I would like to verify that the input from the user complies to the format of email address (in Java application). On the following page there is verbose regex that should properly validate the email http://emailregex.com/ (RFC 5322 Official Standard).


If I validate regex through this online tool http://redos-checker.surge.sh/ it says that this regex is vulnerable to ReDoS.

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Is this true. Could someone craft such pattern that it would halt the evaluation of this regex pattern? Or at least it would take more than 3s?

Is there some tool available that could craft input which could potentially break evaluation, based on the regex itself?

  • 1
    I believe this is better suited on StackOverflow...
    – ThoriumBR
    Commented Feb 24, 2021 at 18:38
  • At the end I used different solution to verify the format of email input to prevent obvious user mistakes that is partially implementation of programming language and regex. It doesn't verify that the email is correct and is owned by the user. But I would still like to know with which exact input you can cause ReDoS attack for above provided regex pattern. How to prove that this pattern is vulnerable. Commented Mar 6, 2021 at 15:50

1 Answer 1


An mail is valid if it can be mailed

You should focus on sending an email to the user rather on a regex.

There are working email addresses that are technically invalid, and syntactically valid email addresses would still require to email the user to validate it.

When this was brought in the HTML standard, Aryeh Gregor did a check on Wikipedia users that had validated their accounts (i.e. the provided email worked), yet found that people did use all kinds of weird characters, so they basically stated that there would need to be an @.

They now expanded it a bit, I would recommend you to use their regex if you must, but a regex step should only serve to filter out basic mistakes. Don't try to make a full validation.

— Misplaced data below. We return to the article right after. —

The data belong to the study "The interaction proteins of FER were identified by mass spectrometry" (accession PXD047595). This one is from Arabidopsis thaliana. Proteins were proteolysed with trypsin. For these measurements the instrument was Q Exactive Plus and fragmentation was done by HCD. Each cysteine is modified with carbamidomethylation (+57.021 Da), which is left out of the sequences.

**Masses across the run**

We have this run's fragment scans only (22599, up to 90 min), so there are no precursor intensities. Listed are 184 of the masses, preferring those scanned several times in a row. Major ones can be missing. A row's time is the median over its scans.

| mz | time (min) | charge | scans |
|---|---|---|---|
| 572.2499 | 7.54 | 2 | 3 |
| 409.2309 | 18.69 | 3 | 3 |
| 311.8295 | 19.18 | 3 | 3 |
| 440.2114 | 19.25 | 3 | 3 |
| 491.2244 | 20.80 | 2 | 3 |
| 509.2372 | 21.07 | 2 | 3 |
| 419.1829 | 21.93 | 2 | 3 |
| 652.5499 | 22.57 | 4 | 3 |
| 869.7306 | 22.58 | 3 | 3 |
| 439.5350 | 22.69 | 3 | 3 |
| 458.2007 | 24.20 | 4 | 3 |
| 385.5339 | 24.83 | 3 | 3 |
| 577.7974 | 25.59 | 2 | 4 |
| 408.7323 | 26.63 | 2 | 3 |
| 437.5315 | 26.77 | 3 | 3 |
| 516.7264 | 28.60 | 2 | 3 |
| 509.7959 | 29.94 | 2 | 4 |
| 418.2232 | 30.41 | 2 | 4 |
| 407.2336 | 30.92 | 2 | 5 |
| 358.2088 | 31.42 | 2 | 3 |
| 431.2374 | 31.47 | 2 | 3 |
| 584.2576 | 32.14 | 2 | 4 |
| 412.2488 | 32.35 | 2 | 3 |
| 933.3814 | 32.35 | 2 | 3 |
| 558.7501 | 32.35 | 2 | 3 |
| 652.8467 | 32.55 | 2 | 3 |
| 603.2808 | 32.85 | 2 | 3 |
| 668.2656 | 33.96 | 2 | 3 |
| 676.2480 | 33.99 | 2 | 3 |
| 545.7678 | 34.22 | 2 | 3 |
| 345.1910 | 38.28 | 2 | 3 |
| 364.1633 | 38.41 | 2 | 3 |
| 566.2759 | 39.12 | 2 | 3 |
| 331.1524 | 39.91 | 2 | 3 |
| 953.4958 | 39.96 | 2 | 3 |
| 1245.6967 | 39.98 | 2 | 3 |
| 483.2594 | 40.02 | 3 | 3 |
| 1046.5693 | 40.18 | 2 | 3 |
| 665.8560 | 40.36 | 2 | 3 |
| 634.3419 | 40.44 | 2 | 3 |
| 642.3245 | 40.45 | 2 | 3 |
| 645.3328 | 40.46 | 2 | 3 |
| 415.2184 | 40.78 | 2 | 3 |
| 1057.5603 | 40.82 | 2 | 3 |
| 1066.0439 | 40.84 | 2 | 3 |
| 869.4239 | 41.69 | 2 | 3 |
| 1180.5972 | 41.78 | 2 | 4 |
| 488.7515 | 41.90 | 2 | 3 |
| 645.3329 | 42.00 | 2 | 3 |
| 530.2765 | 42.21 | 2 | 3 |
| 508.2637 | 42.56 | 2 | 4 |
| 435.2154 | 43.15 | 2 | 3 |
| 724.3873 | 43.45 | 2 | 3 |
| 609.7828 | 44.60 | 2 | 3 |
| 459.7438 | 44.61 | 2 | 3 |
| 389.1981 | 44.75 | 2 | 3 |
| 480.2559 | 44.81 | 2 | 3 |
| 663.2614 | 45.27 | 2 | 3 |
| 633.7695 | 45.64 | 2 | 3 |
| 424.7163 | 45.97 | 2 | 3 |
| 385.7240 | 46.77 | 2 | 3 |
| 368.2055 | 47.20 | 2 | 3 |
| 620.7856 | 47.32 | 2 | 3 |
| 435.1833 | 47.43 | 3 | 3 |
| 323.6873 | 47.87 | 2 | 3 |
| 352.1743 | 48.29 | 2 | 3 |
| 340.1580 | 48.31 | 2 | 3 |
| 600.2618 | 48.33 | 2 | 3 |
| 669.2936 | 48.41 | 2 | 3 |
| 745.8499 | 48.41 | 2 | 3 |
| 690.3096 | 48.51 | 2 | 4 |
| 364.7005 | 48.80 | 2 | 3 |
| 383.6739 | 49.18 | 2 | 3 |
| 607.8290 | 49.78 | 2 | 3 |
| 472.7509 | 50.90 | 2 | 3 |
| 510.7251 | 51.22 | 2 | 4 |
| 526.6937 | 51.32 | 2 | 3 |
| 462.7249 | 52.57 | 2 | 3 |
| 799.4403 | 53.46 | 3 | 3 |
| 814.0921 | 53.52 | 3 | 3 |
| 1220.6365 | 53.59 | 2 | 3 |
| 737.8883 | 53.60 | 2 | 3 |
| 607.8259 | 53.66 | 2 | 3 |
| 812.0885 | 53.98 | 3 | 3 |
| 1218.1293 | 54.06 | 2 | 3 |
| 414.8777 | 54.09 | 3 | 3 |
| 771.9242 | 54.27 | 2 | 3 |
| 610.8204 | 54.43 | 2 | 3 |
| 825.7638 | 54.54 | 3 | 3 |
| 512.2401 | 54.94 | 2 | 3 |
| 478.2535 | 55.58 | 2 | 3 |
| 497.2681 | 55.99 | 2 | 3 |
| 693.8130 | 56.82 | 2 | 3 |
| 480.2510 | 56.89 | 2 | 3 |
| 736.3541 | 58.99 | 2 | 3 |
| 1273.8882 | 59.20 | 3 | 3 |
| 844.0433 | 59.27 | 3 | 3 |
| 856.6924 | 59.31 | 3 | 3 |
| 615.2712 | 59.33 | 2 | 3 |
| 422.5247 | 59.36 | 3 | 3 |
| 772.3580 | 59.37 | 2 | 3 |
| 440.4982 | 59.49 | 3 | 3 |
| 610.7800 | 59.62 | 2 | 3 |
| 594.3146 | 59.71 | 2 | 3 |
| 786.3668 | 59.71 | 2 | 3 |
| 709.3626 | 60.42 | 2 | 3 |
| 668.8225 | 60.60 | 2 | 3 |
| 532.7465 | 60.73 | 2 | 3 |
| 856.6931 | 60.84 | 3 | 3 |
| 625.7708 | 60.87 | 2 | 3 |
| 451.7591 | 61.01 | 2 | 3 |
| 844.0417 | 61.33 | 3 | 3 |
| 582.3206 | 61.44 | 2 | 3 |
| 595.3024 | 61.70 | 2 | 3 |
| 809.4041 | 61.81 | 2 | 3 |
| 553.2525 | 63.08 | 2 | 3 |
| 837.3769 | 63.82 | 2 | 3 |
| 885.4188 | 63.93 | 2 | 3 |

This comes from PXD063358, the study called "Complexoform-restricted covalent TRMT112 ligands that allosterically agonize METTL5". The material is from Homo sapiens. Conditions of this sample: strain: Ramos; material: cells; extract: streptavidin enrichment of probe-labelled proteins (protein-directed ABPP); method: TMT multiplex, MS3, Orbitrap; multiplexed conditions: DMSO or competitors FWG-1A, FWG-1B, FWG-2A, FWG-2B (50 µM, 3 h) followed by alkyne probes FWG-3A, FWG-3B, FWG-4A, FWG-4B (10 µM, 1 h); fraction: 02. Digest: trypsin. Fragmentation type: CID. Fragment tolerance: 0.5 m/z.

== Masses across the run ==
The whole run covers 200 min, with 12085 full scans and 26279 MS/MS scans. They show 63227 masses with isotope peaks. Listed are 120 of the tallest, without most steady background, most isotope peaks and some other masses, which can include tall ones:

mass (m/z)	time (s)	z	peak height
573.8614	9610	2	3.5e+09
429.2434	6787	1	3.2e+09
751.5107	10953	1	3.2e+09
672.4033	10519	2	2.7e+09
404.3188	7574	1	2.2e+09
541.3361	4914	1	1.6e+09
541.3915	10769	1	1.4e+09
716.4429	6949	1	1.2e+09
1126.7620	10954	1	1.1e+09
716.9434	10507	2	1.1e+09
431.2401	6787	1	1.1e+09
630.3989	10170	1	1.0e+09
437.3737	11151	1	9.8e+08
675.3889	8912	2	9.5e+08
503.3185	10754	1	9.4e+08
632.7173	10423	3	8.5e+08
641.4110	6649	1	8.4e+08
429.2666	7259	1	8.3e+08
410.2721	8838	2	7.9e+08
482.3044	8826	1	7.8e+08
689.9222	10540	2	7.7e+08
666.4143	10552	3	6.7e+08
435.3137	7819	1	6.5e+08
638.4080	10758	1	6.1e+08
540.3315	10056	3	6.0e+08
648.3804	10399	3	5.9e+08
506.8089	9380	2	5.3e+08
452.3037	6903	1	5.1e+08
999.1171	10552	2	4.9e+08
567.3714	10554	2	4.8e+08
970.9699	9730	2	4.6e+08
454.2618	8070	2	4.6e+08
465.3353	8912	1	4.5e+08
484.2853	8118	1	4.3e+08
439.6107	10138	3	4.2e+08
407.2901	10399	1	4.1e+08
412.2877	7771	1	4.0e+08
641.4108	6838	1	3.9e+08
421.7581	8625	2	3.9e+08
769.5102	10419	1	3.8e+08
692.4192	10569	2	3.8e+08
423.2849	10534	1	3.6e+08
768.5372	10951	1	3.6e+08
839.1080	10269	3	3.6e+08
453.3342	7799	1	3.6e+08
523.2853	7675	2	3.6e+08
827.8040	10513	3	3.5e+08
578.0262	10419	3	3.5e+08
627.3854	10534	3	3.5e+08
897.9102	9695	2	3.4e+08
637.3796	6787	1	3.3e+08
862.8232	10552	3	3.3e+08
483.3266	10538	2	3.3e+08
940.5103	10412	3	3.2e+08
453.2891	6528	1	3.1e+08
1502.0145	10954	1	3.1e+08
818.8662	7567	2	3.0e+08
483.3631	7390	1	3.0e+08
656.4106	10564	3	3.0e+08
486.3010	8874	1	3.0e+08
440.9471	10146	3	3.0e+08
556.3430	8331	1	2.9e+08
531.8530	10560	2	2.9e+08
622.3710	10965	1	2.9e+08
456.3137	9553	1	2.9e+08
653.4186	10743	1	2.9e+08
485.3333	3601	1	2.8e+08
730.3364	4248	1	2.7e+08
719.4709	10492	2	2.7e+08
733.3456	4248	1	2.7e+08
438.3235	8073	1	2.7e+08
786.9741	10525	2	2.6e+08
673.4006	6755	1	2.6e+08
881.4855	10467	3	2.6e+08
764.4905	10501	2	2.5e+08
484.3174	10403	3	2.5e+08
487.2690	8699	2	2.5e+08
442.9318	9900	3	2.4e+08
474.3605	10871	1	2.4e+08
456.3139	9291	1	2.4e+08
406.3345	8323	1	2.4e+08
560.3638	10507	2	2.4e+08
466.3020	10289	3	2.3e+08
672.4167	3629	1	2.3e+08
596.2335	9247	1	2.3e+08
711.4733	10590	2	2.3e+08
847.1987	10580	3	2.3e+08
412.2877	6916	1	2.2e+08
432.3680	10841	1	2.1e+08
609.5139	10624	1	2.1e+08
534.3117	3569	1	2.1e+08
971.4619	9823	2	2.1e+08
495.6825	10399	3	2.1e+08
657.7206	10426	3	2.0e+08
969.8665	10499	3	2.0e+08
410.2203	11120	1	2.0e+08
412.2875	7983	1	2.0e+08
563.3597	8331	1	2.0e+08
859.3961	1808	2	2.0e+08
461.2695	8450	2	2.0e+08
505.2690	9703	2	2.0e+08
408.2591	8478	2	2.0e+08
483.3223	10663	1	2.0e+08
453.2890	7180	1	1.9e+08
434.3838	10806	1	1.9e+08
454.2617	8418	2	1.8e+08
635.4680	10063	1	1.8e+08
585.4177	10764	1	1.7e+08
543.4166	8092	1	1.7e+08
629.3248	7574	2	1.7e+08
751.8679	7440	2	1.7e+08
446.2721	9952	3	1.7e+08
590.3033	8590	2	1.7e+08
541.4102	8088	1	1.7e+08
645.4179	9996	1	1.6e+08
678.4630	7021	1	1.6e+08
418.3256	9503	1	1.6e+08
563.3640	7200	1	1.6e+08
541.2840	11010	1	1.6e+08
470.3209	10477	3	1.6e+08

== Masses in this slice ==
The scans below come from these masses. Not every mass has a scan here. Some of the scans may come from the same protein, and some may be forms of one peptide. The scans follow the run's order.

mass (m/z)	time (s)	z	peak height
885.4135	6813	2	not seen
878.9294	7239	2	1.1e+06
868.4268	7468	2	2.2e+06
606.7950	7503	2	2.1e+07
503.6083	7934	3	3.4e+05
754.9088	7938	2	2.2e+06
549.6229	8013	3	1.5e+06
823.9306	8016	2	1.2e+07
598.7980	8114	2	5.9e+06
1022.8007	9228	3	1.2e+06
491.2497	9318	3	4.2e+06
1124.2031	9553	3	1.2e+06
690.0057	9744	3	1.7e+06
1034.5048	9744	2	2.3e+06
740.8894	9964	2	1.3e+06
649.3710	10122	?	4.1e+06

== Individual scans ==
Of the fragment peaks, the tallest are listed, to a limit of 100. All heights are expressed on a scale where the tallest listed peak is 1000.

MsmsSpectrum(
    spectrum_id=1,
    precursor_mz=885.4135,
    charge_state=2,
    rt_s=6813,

The best validation of email addresses is that the user is able to receive it there. A few checks that there is a domain, or that the domain exists can help detect errors early, but little more. I would recommend you to also check https://isemail.info/ for ideas. If someone signed up with a gmial.com email address, pretty sure it's a typo albeit that's a valid email and you can't really be sure they didn't actually provide it correctly.

If someone keen on morse code wanted to use the (technically invalid) [email protected] email address, why should you insist that they use the correct "..._-_.-_-.-._-.-_._-..-_-.-._...._.-_-._--._."@invalid-email.com instead?

  • Thank you very much @Angel for the provided answer. Your explanation was insightful for the validation of email in general. Here I am more focused on how to break this regex pattern. Could someone craft such pattern that it would halt the evaluation of this regex pattern? Commented Mar 6, 2021 at 15:52
  • @RenatoIvancic, strictly speaking they don't halt the evaluation, it's just so slow that it can take a really long time what should have been a quick evaluatin. It's explained on owasp.org/www-community/attacks/… I'm not sure what your problem is
    – Ángel
    Commented Mar 7, 2021 at 2:08
  • My problem is that I can not reproduce this behavior. What should be the input that you would experience regex execution going up to 5 seconds or more. Like I wrote in the original question. I want to see real example instead of theoretical explanation. Commented Mar 7, 2021 at 13:07
  • It actually seems a bug in the ReDoS Checker. It marks a regex such as ^(0[ab]+)*$ as vulnerable, while I don't think it should (the static prefix should stop the problematic behavior).
    – Ángel
    Commented Mar 21, 2021 at 22:58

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